According to Marcus Thompson of the San Jose Mercury News, the Dubs had a protest planned ahead of their Game 5 matchup against the Los Angeles Clippers that they would have carried out had NBA Commissioner Adam Silver's punishment of Donald Sterling not been severe enough:
The Warriors were going to go through pre-game warm-ups and take part in the national anthem and starting line-up introductions. They were going to take the floor for the jump ball, dapping up the Clippers players as is customary before games.
Then once the ball was in the air, they were just going to walk off. All 15 of them.
Silver's decision to drop the hammer on Sterling—a lifetime ban, a $2.5 million fine and a strong suggestion to the other 29 owners to force Sterling to sell the team—apparently satisfied the Warriors, who only revealed the plan to Thompson after they'd decided not to go through with it.
"It would have been our only chance to make a statement in front of the biggest audience that we weren’t going to accept anything but the maximum punishment," Warriors point guard Stephen Curry told Thompson. "We would deal with the consequences later but we were not going to play."
While the gesture Golden State planned would have been immensely powerful, it's probably best for all involved that it won't be necessary. The Warriors' satisfaction with Silver's decision and their subsequent choice not to walk off the floor indicates basketball—not the alleged racism of a soon-to-be deposed owner—is ready to become a bigger part of the playoff news cycle.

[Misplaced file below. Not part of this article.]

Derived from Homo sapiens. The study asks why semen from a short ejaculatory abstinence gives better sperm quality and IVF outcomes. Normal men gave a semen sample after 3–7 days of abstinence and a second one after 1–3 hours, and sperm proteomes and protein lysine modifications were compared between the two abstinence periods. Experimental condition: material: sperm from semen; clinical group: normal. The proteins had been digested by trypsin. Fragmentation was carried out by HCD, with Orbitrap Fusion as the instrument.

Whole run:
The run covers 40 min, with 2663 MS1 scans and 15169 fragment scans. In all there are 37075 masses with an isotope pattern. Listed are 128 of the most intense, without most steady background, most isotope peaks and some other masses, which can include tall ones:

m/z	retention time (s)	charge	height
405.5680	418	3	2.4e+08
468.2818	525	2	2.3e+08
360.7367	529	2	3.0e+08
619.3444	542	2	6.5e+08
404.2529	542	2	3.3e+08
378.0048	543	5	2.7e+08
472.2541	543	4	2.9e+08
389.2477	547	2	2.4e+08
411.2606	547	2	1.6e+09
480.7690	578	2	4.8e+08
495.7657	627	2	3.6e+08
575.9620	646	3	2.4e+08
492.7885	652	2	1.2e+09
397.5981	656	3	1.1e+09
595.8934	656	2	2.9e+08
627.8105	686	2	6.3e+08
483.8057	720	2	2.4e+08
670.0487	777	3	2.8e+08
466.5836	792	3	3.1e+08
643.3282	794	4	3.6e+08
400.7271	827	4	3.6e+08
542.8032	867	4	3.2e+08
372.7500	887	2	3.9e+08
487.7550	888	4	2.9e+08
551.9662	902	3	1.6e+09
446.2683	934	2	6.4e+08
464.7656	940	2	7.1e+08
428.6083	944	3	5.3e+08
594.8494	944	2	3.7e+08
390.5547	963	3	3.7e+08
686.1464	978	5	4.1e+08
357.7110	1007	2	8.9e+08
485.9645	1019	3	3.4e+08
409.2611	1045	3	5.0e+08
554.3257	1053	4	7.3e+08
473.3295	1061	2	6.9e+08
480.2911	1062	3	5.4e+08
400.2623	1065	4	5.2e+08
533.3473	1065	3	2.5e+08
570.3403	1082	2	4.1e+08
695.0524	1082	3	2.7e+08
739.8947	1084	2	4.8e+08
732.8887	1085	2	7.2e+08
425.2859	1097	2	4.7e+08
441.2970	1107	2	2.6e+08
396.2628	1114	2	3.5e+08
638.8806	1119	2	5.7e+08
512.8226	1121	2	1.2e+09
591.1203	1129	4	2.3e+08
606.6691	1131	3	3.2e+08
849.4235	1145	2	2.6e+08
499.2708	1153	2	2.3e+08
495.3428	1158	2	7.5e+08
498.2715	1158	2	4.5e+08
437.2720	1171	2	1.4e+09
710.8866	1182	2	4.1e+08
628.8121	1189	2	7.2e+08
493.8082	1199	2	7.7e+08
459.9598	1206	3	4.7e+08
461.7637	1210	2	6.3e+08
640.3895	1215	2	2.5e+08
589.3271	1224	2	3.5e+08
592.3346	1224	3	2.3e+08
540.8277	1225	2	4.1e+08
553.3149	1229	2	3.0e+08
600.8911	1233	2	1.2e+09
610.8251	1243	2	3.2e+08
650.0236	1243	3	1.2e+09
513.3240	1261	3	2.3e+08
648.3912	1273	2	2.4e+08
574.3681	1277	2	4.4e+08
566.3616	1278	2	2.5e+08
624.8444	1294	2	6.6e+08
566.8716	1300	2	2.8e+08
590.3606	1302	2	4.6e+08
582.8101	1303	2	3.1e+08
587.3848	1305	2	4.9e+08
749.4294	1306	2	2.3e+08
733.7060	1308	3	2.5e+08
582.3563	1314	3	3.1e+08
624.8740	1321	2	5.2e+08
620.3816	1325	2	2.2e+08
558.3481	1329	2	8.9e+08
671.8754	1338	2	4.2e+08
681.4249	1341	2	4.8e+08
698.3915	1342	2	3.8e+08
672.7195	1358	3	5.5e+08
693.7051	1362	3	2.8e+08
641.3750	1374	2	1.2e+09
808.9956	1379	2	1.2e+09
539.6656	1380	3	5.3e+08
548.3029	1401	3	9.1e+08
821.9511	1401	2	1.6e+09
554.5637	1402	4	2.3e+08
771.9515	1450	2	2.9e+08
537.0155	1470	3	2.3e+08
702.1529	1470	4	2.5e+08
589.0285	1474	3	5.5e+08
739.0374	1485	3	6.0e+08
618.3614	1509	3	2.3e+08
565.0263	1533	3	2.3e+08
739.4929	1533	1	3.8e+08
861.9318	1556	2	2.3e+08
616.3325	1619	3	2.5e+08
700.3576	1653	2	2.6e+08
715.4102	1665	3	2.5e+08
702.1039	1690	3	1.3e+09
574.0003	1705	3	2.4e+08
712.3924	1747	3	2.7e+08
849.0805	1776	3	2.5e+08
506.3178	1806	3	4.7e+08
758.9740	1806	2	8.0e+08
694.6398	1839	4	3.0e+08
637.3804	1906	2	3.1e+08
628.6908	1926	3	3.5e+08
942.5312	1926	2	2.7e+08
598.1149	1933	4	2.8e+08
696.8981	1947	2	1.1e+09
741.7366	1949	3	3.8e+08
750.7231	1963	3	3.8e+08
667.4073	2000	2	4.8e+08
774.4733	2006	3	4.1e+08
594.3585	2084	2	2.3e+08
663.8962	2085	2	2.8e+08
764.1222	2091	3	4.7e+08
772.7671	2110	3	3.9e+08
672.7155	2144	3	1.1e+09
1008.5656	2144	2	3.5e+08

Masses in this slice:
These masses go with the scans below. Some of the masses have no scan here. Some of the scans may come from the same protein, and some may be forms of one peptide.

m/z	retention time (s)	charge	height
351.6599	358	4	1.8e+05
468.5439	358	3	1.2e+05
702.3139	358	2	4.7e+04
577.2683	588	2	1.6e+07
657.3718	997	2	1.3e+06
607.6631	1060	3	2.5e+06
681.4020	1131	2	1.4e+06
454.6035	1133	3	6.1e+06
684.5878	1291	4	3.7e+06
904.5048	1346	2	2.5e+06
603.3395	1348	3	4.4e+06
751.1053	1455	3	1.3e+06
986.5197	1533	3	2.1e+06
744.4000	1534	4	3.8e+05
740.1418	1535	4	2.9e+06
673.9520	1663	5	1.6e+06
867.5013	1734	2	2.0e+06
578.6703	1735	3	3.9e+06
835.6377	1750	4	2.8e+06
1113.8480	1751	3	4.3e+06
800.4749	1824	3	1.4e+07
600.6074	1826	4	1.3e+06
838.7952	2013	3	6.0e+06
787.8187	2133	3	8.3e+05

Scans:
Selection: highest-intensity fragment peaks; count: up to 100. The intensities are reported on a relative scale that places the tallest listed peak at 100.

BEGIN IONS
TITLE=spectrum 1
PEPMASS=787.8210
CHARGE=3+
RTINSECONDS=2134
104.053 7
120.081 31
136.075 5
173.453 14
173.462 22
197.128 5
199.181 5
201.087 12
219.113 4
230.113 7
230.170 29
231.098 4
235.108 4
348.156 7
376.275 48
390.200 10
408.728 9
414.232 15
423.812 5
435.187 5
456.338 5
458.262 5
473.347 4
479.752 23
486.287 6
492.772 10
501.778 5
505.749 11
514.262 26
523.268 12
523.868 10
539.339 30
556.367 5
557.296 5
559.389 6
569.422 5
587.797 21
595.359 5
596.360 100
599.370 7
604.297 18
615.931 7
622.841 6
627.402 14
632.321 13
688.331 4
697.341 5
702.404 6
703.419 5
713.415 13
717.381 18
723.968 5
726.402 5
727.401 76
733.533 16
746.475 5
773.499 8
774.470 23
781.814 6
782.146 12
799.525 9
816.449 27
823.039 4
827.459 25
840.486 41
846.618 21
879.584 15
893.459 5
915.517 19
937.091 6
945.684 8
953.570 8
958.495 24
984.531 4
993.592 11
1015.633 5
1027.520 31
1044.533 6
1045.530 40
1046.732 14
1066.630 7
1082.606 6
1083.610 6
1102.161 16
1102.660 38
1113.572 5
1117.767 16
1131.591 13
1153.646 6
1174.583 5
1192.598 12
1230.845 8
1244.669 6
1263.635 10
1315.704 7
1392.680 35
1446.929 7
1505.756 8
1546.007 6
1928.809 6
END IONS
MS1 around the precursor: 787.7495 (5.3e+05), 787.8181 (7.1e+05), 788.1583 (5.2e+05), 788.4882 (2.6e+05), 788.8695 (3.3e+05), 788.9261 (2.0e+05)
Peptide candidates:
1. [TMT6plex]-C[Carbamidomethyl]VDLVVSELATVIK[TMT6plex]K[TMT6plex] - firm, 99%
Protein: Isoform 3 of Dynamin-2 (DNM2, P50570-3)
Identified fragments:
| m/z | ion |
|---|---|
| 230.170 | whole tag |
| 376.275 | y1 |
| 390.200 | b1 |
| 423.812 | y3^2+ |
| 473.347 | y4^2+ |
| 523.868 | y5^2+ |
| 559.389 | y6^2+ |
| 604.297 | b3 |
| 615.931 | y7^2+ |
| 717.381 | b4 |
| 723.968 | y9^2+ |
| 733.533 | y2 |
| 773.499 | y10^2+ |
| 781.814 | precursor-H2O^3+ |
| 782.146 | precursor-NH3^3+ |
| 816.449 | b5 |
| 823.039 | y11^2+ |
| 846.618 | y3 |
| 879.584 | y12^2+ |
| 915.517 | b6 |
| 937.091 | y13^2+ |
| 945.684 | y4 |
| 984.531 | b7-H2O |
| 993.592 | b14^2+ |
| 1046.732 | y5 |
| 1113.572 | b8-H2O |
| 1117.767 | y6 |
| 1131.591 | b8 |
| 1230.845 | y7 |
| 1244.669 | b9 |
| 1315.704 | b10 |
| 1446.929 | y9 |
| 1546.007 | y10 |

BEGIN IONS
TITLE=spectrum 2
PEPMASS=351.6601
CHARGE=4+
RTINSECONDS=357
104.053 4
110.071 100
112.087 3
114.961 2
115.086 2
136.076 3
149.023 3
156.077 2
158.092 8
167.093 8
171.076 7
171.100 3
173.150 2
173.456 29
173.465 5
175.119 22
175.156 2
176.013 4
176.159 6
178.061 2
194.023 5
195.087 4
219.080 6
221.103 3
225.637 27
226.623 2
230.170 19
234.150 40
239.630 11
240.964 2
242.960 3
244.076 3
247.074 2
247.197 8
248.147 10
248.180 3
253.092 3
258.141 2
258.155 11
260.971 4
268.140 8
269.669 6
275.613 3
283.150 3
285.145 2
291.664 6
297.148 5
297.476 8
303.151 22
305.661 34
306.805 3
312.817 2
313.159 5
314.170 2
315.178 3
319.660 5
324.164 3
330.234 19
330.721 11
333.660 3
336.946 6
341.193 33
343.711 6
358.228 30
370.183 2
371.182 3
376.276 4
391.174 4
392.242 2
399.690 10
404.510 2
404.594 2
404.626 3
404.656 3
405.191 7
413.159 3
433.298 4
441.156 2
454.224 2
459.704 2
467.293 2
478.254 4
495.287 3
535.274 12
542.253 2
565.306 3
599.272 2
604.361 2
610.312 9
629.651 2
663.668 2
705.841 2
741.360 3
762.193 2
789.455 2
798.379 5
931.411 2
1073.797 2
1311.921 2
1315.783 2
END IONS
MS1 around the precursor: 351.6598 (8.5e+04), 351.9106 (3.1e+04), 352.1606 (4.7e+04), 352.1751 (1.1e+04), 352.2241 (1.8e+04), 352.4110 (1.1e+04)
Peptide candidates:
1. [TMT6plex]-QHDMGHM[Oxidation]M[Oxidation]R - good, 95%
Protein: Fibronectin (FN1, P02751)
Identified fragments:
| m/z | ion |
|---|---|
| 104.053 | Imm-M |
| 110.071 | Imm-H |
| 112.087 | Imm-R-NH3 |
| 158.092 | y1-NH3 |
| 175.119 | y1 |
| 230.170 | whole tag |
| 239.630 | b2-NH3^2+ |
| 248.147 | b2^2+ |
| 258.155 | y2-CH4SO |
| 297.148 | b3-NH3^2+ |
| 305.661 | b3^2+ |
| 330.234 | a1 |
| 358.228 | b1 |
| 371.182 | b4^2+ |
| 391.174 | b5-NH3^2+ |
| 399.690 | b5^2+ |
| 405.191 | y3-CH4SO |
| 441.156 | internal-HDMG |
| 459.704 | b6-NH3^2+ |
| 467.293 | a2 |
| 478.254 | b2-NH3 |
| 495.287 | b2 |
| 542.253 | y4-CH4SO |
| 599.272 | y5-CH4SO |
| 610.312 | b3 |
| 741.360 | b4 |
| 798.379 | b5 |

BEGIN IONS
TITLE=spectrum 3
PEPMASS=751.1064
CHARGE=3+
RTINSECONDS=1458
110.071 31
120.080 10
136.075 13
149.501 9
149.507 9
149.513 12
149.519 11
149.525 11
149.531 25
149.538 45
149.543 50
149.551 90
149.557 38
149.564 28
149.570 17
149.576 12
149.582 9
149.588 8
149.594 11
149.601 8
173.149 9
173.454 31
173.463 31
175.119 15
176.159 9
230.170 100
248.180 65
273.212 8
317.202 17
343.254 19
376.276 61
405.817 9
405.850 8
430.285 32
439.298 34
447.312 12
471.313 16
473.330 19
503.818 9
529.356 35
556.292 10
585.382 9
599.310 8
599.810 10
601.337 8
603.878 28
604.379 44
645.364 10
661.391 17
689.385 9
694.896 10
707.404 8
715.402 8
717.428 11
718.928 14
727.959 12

It's not surprising that the Warriors would have been the team to make such an iconic stand—not just because they're playing the Clippers, but because their head coach has been particularly vocal about how Sterling's alleged comments affect everybody.
Jackson repeated that he thinks the Warriors have been just as affected by the Sterling Controversy as the Clippers.— Tim Kawakami (@timkawakami) April 30, 2014
He also apparently knew of the potential walk-off.
Mark Jackson on boycott possibility: "It was a real option."— Diamond Leung (@diamond83) April 30, 2014
As Turner Sports' Rachel Nichols points out on Twitter, this kind of backlash hung over the decision on how to deal with Sterling.
Now, it's up to the Clippers players to make a statement. They'll get a chance to do that with their play on the court, play that now won't directly benefit Sterling.
The Sterling saga, unfortunately, is far from over. We're likely headed for a protracted legal battle that isn't necessarily certain to result in the Clippers franchise changing hands. In other words, we may yet have opportunities for players and coaches to voice their opinions.